And what it boils down to I think is when it comes to music — as in life — no-one really wants to hear people complain for the sake of it.

After months of bigging up one of FFS’s earliest interviewees, Mumford and Sons, I had my love for the West London foursome tested by a series of well-written but harsh reviews from the music press, some of which struck an inevitable chord.

As soon as a once-underground act gets famous, there’s an indie backlash. The cooler-than-thou writers and boarders could not be seen to like something that Fearne Cotton has played. It just would not do.

And that was certainly the case for Mumford and Sons on the release of Sigh No More. While the national press were declaring it a masterpiece, the bigger among the little guys — Drowned in Sound, The Quietus and The Fly — set about ripping it to shreds.

In a strangely bitter review The Quietus’ Hazel Sheffield called it a “lowest-common-denominator approach to folk”. Luke Slater in Drowned in Sound said: “Mumford & Sons seem to be to folk what Nickelback are to grunge. This thought is a constant thorn in this listener’s side.”

But the one criticism that struck a chord (boom boom) with me was within The Fly’s Niall Doherty’s diatribe about M&S’s use of the banjo, where he said: “They’re the musical equivalent of when you get your photo taken at Thorpe Park to make it look like you’re in the 1800s.”

Ugh. Are Mumford and Sons the band equivalent of horrid, faux-upper-class, “university outfitters” Jack Wills? All anachronistic symbols and style and no substance?

While many of my non-serious-music-fan friends are now quite big fans — having had Zane Lowe recommend them to them and seen the on the telly (the mark that it is ‘okay’ to like something for many) — the opinion of the (admittedly small) section of the London folk music scene that cannot claim to be friends with at least one member of the band appears to lean towards ‘yes’. A lot of people seem to have gone off Mumford and Sons recently.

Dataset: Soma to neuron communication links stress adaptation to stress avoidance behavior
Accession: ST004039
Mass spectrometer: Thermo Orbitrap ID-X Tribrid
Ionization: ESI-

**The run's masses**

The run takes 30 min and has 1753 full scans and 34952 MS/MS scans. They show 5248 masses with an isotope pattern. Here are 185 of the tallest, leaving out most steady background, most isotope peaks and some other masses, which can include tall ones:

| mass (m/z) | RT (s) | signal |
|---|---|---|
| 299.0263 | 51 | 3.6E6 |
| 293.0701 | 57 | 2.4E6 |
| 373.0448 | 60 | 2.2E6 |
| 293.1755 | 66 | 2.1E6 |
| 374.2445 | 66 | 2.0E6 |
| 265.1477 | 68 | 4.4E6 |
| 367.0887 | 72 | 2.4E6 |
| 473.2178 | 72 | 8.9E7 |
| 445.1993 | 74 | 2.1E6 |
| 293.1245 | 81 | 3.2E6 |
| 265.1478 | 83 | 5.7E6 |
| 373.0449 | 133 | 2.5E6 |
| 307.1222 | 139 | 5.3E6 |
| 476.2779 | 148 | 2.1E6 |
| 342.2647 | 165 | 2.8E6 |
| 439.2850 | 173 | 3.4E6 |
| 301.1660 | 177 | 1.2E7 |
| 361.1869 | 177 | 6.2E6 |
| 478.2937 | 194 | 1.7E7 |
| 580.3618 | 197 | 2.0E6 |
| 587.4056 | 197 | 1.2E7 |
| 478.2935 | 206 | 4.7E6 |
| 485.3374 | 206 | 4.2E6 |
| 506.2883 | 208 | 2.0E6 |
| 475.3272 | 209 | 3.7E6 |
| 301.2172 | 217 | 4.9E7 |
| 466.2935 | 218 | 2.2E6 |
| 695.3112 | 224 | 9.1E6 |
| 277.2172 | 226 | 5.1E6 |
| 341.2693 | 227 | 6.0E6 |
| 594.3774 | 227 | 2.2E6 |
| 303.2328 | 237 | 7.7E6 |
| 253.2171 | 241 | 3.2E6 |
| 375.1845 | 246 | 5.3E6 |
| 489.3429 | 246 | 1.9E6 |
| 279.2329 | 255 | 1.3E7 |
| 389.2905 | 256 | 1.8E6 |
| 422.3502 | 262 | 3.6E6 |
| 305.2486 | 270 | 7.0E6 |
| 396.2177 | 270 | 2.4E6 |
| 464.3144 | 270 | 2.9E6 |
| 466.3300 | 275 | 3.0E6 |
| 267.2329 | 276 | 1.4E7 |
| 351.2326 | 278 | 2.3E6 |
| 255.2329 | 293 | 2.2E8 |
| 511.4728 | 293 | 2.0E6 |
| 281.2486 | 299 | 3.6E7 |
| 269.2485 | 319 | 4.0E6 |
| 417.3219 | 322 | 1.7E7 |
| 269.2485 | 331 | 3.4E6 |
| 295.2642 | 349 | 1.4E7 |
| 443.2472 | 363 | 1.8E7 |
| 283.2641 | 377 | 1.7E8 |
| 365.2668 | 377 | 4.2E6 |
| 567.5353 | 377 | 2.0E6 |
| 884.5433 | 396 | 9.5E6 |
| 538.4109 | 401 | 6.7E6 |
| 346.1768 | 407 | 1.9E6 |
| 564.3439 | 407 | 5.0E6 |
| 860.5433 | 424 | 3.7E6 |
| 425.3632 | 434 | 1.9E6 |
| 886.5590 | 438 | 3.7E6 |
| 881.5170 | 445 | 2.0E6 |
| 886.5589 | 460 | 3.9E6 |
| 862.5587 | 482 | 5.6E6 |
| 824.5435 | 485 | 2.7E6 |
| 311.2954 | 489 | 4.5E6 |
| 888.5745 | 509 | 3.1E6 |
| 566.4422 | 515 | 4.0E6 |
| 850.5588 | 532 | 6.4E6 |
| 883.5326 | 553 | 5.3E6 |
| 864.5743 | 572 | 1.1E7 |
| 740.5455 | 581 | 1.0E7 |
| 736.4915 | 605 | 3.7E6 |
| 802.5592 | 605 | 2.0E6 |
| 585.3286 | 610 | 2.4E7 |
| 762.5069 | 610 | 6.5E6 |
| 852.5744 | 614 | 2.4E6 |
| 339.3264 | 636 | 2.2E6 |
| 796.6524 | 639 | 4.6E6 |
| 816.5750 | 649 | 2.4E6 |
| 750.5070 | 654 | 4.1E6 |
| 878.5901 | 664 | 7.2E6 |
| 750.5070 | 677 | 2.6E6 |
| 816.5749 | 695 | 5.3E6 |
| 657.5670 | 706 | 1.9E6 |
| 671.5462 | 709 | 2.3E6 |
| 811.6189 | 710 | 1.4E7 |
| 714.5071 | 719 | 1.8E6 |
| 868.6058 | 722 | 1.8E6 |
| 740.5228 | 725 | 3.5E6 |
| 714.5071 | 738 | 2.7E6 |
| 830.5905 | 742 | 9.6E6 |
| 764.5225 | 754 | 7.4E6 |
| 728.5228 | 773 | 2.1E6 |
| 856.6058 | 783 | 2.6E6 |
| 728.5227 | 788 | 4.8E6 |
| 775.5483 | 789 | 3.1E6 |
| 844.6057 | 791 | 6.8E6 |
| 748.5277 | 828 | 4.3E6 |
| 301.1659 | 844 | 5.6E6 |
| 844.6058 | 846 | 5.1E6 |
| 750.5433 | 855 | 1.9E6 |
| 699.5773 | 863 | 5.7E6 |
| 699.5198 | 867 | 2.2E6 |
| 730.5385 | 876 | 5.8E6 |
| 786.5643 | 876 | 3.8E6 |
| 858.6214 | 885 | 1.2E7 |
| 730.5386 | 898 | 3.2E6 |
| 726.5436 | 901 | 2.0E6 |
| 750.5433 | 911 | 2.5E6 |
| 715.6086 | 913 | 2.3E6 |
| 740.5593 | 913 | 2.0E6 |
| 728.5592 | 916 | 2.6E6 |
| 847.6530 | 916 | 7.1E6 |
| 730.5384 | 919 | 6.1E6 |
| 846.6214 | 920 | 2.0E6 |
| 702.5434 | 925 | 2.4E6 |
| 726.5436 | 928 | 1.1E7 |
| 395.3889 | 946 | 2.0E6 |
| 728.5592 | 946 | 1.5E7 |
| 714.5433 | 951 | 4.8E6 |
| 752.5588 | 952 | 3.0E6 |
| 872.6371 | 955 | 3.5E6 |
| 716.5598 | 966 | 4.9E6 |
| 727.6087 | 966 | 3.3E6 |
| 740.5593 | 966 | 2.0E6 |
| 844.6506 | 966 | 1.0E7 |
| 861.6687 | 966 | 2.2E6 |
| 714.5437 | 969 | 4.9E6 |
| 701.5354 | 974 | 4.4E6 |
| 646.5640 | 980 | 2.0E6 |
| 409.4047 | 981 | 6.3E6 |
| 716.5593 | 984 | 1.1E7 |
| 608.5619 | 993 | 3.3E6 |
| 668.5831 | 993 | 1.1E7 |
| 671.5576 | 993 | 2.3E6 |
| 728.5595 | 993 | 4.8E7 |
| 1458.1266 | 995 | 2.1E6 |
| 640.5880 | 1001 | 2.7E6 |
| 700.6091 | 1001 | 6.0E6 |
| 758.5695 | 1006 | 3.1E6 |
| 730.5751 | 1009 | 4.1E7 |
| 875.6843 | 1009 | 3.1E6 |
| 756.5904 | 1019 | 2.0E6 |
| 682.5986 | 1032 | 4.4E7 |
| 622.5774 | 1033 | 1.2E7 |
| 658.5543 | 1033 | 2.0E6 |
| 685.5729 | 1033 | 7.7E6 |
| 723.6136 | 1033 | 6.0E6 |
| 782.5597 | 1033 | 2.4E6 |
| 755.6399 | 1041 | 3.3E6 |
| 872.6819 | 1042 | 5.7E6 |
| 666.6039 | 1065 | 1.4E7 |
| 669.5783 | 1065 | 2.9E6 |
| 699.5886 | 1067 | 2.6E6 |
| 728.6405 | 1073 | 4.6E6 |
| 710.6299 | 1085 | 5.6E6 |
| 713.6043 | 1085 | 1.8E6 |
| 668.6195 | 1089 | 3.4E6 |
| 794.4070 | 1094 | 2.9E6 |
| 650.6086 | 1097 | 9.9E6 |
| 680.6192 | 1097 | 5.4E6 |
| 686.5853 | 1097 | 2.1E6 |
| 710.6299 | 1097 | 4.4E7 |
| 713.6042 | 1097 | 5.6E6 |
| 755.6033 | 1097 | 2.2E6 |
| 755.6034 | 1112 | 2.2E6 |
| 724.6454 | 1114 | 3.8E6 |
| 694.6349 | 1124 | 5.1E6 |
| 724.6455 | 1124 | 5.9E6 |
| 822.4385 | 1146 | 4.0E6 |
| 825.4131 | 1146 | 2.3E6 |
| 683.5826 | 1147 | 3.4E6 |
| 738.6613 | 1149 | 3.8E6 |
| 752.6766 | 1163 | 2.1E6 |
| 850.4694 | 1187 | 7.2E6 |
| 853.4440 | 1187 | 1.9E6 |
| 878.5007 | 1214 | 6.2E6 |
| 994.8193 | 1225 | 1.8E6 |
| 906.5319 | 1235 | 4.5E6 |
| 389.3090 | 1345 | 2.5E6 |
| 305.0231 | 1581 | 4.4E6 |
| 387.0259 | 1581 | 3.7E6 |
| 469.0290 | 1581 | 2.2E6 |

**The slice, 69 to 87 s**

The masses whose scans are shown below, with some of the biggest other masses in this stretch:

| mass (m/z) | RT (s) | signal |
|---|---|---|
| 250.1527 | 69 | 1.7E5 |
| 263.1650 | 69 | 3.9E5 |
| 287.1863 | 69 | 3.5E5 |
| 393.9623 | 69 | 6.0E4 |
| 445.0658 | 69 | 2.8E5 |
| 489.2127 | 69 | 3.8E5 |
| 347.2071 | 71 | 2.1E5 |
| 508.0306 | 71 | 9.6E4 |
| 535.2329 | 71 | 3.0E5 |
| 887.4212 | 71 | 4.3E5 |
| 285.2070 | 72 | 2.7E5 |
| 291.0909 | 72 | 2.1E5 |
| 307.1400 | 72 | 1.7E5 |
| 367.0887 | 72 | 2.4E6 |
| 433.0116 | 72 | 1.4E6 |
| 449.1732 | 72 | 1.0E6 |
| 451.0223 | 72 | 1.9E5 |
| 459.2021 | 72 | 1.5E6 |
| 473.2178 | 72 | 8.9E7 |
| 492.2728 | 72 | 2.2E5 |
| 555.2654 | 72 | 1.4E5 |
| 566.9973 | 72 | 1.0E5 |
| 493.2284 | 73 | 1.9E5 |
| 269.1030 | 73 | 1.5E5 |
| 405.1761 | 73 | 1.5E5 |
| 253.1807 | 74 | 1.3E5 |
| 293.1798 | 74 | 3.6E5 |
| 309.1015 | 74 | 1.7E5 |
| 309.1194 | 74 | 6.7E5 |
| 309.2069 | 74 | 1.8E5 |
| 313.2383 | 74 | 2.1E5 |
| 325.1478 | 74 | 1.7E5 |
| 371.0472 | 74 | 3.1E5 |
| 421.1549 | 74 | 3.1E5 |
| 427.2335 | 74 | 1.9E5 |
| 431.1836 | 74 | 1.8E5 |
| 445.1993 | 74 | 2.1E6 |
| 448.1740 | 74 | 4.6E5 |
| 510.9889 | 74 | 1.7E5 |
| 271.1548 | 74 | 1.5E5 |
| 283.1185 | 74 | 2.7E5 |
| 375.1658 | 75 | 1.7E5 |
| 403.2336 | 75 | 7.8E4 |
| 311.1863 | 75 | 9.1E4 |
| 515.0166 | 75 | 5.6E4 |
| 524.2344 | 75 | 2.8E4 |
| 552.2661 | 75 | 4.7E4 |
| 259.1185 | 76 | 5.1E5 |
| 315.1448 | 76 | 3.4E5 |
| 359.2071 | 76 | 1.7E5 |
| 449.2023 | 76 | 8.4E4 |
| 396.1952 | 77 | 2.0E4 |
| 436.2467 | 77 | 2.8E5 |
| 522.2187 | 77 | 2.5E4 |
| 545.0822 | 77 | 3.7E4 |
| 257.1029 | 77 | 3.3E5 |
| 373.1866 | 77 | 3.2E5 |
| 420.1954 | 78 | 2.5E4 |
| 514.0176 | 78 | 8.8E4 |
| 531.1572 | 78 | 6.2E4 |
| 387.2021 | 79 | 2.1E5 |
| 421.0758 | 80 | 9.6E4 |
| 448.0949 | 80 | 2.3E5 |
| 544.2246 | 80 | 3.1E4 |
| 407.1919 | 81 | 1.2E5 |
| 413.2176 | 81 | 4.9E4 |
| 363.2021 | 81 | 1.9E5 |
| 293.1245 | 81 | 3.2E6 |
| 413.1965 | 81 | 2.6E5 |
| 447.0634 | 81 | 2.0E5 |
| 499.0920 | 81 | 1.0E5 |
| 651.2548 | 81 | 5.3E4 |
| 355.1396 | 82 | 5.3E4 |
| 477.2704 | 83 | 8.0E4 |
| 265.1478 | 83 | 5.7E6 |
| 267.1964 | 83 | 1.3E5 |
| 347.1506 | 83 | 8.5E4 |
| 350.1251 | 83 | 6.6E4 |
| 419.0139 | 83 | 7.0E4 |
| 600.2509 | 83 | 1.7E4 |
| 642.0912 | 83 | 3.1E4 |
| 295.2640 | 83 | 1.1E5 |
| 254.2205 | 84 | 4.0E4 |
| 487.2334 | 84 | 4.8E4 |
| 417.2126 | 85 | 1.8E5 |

It’s not hard to understand why. Having Edith Bowman- or Jo Wiley-voiced adverts telling you that the album from a band you cherished is “breathtaking” in much the same way you’d hear about Daniel Merryweather or U2 is truly horrible. And having the few enthusiastic but measured mentions from friends and respected blogs and websites develop into a groundswell of fanatical praise from, well, nearly everyone is bound to make you take a step back and reconsider your opinion.

But a combination of a self-enforced period of M&S-free living and the seeing new Winter Winds video has sorted it for me.

When I first saw Mumford and Sons live, supporting Johnny Flynn in Cardiff nearly two years ago, they blew me away. Their energy, passion and noise was one thing, but coupled with some seriously good songwriting and musicianship it was undeniably brilliant. While Sigh No More goes some way to capturing that passion (and does a better job than any of their previous recordings) it’s hardly surprising that it doesn’t live up to seeing M&S live. That’s when you can really feel it and sitting in your living room or on the bus it’s just never going to be the same.

The new video for Winter Winds shows those who haven’t seen the band live — and those of us who’ve taken a break — just what they’re missing. It’s all there: the noise, the excitement, the passion and the song. Crammed into a 3x4in screen.

This Quietus review is harsh, suggesting the London folk artists are “massaging each other’s egos”. I think they just like each other… just sayin’.